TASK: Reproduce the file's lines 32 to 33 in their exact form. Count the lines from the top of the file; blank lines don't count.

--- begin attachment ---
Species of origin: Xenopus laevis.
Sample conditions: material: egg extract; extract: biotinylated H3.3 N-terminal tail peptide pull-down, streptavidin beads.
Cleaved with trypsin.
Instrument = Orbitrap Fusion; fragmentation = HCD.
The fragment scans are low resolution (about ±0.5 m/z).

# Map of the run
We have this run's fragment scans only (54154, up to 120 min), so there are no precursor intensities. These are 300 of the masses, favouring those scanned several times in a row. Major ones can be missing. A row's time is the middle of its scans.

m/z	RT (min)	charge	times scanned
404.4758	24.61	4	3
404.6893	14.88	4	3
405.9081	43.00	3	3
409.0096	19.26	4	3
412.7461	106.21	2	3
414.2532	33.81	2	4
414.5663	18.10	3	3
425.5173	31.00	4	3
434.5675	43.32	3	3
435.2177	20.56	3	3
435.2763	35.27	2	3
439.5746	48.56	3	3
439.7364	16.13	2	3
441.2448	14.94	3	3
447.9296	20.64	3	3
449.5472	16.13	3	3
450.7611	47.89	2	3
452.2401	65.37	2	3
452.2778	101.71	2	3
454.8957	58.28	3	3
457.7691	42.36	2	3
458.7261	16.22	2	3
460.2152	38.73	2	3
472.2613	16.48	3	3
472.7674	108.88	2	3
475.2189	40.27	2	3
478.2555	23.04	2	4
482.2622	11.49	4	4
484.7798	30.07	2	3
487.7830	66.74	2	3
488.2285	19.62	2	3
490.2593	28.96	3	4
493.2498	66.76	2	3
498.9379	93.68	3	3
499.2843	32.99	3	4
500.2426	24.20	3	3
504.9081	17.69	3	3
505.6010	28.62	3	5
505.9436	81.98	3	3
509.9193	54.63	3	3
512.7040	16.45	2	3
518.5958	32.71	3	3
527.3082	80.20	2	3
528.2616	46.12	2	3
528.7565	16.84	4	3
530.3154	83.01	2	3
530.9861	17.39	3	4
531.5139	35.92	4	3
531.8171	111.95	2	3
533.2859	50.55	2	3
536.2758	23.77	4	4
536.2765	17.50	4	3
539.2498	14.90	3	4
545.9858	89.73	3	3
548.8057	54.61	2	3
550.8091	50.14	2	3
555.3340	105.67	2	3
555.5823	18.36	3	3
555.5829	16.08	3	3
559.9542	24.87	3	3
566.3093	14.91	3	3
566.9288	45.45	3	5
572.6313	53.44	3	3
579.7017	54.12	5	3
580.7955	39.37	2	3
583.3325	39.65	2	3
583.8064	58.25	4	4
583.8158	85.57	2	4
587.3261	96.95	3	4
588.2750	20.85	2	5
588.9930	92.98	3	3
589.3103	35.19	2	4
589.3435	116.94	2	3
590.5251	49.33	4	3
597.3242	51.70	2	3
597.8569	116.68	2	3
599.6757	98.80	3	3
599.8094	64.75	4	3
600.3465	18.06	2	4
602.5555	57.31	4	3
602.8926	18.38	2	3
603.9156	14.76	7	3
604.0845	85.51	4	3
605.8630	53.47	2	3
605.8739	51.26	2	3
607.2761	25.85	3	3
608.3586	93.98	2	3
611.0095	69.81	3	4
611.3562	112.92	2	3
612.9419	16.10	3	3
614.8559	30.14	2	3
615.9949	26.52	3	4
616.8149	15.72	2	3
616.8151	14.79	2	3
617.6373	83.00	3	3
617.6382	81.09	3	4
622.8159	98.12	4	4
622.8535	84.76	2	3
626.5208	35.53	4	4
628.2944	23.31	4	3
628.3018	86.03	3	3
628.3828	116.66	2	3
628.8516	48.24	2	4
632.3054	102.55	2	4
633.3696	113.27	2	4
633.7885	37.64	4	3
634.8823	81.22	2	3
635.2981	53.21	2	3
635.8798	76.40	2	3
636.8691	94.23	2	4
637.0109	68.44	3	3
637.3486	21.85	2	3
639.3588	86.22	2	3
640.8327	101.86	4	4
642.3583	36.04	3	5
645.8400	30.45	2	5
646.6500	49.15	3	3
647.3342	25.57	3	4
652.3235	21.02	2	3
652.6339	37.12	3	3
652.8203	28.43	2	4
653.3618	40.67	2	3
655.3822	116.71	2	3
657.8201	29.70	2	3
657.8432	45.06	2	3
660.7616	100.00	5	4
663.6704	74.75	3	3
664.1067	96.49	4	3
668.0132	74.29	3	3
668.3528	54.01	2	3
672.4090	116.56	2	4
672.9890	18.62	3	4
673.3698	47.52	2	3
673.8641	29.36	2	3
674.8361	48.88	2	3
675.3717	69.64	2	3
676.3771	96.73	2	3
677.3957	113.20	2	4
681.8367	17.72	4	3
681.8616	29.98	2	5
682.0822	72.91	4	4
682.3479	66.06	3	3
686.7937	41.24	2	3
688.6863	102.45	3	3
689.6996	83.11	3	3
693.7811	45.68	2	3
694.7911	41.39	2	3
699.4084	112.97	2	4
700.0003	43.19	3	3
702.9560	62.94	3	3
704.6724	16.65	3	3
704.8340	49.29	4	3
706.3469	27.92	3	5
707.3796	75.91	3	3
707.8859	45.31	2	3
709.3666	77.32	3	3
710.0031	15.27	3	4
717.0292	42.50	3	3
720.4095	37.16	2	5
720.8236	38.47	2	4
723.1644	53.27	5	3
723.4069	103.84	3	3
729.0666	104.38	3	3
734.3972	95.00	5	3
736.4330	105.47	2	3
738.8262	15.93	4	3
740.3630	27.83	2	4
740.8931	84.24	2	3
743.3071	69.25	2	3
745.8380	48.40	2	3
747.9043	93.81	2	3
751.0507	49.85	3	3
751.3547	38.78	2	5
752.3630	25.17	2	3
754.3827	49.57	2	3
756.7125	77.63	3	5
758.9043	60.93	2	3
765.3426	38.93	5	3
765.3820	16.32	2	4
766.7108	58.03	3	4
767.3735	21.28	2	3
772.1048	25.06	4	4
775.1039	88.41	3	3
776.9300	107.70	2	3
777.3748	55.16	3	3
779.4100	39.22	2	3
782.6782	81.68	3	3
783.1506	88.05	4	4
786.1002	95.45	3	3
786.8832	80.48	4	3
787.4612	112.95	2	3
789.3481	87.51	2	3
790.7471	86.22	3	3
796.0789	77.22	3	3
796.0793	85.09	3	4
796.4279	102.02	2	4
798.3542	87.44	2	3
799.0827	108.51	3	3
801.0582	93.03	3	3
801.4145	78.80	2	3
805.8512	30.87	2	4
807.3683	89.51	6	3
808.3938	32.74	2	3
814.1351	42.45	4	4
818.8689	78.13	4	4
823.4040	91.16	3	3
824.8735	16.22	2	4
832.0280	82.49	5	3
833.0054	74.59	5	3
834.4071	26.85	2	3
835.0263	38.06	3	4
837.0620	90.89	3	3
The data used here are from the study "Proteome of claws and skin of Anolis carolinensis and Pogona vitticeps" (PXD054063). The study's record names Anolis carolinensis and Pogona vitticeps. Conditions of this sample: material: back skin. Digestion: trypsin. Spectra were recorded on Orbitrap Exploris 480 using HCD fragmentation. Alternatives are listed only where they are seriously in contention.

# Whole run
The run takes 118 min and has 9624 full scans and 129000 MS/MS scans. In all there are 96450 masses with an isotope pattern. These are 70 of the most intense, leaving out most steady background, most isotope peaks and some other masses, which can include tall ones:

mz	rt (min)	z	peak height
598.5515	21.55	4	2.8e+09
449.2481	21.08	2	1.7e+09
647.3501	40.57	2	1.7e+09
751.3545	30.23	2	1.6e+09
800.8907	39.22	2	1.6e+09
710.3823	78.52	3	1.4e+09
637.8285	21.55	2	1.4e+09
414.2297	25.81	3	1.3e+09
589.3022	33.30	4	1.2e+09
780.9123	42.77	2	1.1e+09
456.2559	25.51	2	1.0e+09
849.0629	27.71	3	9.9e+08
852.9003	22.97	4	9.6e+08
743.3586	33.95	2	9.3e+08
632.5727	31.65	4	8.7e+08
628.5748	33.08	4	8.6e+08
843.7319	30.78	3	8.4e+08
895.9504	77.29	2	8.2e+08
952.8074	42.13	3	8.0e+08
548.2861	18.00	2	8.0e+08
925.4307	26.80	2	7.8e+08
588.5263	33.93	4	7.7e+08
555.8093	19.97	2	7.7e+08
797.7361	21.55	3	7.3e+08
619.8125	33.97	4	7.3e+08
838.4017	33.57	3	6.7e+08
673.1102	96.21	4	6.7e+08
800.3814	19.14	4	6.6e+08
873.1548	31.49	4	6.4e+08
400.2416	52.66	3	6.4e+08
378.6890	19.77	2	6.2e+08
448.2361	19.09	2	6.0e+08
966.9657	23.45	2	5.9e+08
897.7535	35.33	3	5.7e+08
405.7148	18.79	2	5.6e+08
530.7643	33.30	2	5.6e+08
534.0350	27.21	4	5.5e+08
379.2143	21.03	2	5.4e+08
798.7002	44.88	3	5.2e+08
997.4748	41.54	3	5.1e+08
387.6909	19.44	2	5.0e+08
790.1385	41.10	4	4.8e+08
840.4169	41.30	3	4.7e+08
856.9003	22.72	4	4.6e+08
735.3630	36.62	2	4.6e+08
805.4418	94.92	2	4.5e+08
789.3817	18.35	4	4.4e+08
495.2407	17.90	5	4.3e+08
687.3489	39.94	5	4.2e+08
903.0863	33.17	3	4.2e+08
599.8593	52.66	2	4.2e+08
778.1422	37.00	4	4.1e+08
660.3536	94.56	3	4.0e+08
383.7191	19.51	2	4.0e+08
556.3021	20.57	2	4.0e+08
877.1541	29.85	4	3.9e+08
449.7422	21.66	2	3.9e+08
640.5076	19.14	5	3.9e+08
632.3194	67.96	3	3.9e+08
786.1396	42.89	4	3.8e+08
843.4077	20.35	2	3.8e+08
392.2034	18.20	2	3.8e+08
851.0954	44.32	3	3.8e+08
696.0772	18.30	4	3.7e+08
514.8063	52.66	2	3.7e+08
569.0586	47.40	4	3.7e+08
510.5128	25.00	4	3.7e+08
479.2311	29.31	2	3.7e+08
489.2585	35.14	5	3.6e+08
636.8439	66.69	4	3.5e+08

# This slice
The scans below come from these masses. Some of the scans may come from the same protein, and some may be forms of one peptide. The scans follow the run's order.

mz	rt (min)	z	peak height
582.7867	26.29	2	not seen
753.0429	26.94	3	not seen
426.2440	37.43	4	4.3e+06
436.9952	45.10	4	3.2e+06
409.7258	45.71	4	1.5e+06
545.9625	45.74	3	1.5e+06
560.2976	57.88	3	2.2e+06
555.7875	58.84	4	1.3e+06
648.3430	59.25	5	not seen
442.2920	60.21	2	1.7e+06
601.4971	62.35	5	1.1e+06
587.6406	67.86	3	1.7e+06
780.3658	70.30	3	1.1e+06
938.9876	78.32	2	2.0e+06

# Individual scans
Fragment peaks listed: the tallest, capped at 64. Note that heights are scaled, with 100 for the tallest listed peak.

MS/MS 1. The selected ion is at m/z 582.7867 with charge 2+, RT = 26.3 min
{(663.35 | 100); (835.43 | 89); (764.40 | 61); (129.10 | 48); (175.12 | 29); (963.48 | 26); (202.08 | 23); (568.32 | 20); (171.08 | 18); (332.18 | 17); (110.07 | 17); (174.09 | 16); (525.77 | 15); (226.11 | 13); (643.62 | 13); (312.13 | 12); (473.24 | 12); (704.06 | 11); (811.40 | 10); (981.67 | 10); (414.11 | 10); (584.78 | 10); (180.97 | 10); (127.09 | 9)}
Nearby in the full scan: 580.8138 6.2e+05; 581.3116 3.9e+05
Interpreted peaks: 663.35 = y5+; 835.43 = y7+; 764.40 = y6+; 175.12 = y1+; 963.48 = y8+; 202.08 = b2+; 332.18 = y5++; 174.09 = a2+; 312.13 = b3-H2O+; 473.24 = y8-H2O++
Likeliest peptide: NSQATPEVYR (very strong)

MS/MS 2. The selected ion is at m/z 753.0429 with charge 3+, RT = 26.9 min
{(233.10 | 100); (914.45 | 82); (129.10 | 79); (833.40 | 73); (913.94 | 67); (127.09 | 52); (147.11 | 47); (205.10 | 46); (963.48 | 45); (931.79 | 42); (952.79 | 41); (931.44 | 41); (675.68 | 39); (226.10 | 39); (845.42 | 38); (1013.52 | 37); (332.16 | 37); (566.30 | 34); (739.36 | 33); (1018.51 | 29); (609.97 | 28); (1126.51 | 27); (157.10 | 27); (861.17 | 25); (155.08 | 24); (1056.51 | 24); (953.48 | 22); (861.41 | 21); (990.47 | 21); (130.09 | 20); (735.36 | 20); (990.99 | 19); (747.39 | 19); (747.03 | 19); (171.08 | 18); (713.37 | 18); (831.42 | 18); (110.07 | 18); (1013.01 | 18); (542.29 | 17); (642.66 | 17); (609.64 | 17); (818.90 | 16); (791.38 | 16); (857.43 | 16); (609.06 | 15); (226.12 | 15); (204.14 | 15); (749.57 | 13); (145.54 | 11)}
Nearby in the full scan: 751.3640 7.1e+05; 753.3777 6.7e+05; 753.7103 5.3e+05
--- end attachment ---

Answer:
472.2613	16.48	3	3
472.7674	108.88	2	3